In an analysis released Thursday criticizing the U.S. Federal Communications Commission, market research company Gartner Dataquest said a “radicalreform” of telecom policy is needed if the rollout of high-speedInternet services, or broadband, is ever to break out of the slow lane.
“The insistence of some regulators, such as the U.S. FederalCommunications Commission, to define every nuance of what an operatorshould and should not do has been the bane of the telecom industry,” RonCowles, principal analyst for Gartner’s telecommunications andnetworking group, wrote in the report.
‘Contentious and Litigious’
The report recommended that regulators take a broader approach toguiding the industry, adding that they must find the right balancebetween “incentives, requirements, competition and monopolies,” then sit back and let the market do the rest.
“Rather than trying to micromanage every little aspect ofregulation, the regulators should be setting the principles of operationand then allowing the industry to negotiate bilateral and multilateralinterconnection agreements and settlements,” the report stated.
It also noted that regulators’ failure to follow this path has resulted in an “increasingly contentious and litigious” telecom environment.
Strong Shall Inherit
The research company has criticized telecommunications regulators before, both in the United States and elsewhere. Gartner spokesperson Christy Pettey told the E-Commerce Times that the present analysis grew out of previous surveys and reports Gartner has conducted.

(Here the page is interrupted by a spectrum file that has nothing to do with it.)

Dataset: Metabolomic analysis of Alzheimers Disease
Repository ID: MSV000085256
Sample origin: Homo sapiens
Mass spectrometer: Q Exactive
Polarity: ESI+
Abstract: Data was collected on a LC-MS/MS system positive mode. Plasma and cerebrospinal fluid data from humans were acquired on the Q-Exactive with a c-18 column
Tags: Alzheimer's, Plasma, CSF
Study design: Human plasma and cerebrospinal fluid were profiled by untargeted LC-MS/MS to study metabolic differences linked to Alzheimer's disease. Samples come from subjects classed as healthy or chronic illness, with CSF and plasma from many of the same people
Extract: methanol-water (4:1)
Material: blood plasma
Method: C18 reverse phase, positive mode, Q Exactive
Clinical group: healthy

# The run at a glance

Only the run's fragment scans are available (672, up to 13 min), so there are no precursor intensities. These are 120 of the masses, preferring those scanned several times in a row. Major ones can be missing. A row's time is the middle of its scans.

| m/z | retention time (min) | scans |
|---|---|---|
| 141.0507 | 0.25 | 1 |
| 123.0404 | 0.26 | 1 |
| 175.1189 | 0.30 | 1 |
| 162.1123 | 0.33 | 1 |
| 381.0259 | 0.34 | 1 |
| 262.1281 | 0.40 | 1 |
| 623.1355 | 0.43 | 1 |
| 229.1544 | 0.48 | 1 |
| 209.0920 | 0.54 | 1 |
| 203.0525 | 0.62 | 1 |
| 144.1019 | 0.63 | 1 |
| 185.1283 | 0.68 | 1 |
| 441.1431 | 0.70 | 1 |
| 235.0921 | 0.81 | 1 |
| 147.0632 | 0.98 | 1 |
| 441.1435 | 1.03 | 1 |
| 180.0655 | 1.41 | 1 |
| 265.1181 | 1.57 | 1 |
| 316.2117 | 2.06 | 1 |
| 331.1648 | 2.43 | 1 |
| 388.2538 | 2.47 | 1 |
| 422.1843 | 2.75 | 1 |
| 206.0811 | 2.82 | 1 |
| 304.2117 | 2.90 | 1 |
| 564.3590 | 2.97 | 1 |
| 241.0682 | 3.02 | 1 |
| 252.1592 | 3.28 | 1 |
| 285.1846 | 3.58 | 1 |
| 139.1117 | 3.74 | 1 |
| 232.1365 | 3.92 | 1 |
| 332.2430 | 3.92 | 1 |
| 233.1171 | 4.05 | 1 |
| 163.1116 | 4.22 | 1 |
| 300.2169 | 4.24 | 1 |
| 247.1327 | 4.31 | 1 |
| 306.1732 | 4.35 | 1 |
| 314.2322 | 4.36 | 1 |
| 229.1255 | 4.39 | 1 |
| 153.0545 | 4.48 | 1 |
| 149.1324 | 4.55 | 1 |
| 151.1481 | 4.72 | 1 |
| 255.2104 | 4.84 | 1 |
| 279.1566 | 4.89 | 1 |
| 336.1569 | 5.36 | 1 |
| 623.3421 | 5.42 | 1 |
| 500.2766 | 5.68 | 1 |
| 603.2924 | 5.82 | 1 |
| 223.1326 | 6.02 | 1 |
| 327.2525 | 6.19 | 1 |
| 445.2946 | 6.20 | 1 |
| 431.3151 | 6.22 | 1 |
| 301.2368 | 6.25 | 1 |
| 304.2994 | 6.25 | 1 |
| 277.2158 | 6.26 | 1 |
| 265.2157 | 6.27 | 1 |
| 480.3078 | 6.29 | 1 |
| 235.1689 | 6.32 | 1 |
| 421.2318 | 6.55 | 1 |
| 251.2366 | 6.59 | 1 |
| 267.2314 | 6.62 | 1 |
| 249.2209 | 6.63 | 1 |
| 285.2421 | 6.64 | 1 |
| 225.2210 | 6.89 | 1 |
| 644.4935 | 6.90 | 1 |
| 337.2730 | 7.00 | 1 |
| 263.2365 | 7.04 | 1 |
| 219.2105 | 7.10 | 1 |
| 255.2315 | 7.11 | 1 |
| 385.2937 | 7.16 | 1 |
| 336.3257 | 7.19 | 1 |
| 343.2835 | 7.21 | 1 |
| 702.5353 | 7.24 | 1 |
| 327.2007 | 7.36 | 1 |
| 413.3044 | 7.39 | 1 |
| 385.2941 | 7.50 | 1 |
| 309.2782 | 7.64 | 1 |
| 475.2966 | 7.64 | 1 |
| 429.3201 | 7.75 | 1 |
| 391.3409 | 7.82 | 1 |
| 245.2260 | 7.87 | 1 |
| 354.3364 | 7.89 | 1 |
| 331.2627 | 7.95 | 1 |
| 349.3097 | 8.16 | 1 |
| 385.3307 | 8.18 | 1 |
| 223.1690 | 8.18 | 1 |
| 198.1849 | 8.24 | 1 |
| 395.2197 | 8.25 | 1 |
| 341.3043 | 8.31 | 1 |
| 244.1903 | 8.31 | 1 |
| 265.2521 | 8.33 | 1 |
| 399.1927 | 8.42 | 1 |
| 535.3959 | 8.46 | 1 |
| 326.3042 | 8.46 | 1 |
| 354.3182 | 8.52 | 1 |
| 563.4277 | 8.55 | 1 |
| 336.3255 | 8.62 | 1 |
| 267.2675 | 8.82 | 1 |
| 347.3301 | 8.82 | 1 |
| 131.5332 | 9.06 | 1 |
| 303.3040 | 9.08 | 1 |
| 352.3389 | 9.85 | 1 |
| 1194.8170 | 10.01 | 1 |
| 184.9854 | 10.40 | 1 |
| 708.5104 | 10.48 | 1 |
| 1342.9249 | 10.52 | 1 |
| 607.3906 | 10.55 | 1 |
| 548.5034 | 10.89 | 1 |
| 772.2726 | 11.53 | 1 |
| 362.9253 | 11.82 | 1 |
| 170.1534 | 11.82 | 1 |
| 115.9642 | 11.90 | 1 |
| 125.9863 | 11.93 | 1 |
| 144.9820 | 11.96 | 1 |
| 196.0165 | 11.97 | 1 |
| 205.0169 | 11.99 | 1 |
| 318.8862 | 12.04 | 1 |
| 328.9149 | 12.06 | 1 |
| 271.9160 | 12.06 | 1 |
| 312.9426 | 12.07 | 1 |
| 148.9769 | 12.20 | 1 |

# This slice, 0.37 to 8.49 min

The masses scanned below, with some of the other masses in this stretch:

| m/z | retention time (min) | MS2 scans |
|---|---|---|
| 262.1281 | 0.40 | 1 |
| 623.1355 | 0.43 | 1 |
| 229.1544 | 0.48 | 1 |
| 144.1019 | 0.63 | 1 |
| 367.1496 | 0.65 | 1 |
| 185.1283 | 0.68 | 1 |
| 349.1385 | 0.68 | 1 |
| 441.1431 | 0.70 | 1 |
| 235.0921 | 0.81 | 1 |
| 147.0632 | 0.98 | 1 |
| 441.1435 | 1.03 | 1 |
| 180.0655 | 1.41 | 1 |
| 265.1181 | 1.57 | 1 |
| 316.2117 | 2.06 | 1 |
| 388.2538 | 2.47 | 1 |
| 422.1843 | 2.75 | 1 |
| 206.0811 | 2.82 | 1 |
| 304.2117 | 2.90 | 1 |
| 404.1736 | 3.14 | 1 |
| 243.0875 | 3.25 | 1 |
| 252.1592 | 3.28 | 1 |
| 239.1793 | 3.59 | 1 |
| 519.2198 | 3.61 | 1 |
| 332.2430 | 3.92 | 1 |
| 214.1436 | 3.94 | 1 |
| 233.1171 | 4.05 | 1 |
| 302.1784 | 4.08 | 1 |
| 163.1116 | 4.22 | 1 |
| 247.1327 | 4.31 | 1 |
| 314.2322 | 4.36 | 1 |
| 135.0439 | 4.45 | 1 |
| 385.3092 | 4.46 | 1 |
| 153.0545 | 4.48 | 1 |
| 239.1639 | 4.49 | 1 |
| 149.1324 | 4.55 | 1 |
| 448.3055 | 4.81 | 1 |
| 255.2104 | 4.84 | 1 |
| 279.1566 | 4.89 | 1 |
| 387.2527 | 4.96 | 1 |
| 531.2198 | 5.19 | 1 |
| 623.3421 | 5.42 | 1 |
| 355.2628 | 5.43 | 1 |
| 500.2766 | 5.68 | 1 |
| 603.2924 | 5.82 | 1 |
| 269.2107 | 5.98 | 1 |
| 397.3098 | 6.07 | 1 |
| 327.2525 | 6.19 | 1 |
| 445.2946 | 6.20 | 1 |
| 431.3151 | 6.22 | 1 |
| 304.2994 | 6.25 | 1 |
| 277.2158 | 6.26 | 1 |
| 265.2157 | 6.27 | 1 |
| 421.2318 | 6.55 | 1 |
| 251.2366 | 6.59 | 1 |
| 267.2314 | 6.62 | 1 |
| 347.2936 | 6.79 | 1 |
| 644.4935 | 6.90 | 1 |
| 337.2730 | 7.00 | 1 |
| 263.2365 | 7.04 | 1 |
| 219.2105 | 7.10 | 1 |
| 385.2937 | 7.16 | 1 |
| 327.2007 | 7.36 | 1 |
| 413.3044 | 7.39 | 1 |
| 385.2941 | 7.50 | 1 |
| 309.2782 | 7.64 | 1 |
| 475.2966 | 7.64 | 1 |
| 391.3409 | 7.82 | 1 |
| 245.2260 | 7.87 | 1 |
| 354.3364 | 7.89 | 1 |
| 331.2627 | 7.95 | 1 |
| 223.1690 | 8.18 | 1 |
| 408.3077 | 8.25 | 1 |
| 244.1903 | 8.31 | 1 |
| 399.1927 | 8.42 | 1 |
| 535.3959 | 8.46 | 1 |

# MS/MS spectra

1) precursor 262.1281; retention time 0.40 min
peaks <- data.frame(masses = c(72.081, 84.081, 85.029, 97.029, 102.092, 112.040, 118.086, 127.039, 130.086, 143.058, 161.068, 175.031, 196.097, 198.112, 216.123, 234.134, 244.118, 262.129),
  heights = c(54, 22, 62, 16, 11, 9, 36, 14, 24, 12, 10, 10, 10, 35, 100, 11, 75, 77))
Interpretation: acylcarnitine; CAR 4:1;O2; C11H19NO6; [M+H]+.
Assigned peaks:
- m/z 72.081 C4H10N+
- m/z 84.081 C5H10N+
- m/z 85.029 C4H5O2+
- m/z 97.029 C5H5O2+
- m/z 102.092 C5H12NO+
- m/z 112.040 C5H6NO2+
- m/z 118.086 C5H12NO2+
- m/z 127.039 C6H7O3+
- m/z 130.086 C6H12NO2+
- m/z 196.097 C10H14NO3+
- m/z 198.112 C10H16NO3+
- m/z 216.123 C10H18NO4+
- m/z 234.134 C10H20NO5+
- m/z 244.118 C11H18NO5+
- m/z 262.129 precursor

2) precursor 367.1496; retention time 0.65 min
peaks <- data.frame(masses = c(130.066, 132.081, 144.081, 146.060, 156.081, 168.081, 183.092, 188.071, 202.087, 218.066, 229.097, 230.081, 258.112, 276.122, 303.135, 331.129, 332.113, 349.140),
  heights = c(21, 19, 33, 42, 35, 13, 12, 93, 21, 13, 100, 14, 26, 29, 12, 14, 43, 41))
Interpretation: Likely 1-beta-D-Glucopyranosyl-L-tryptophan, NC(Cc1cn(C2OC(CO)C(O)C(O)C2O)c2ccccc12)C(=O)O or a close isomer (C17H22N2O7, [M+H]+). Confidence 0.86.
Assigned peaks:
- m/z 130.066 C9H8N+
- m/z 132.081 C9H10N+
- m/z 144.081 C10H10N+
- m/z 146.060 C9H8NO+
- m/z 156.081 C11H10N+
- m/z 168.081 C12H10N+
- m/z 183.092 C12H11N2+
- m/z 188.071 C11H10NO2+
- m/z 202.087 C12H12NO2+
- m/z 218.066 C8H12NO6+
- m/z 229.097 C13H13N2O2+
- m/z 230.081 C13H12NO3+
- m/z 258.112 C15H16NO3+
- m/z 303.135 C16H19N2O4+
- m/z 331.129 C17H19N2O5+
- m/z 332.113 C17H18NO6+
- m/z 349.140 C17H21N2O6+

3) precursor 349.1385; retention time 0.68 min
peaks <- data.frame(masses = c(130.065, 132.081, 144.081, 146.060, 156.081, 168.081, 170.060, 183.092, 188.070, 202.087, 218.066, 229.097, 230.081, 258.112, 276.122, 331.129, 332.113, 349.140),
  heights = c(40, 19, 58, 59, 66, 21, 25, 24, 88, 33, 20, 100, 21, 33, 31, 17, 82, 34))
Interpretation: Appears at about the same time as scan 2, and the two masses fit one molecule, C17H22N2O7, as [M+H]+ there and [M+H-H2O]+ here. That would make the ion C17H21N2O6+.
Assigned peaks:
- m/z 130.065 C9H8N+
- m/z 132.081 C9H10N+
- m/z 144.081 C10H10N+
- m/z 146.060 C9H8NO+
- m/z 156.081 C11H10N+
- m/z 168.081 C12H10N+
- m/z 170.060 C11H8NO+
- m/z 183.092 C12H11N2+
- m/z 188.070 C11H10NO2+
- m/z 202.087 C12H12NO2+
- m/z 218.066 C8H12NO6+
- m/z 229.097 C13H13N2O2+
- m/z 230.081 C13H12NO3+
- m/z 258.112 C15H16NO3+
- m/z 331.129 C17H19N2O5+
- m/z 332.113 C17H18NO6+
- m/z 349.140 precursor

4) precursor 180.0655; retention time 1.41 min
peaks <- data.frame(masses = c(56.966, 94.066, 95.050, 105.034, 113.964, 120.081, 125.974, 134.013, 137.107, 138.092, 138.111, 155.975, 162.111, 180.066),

According to Gartner’s analysis, small companies were given false hope that they could compete in a market that requires vast reserves of capital.
“The emphasis on having many competitors rather than strongcompetition has been the root of the problem in many countries,particularly in the United States and in the European Union,” said Gartnerresearch director Jean-Claude Delcroix.
“Many small players who were encouraged by national telecom regulators to launchinto a highly capital-intensive service environment simply could notcounter the market presence of strong incumbent players,” Delcroix added.
Baby Bells Complain
Some industry observers seem to believe high-speed Internet access can save the struggling high-tech sector and spur growth of the presently sluggish economy.
Broadband issues are the subject of intense lobbing in Washington, D.C., with legislators introducing competing bills intended to spur broadband deployment. President George W. Bush also has called for faster growth.
At the heart of the issue is competition between the four so-called “Baby Bells,” or local phone companies, and the cable companies.
The Baby Bells have long complained that cable, satellite and wireless broadband providers do not face the sameregulatory hurdles as sellers of digital subscriber line (DSL) and other telephone-based broadband delivery services.
In order to better compete against cable, the local phone companies say, they need a level regulatory playing field. Currently, cable television companies control about 68 percent of the broadband market.
The dueling bills are the latest salvo in a war that has dragged on for years in the United States’ lucrative but slow-to-roll-out broadband industry.
“There’s a firestorm going on out there,” Cowles told the E-Commerce Times. “Everybody, regardless of the future potential for profits or meeting customer requirements, is hell-bent on hanging on to what they’ve got.”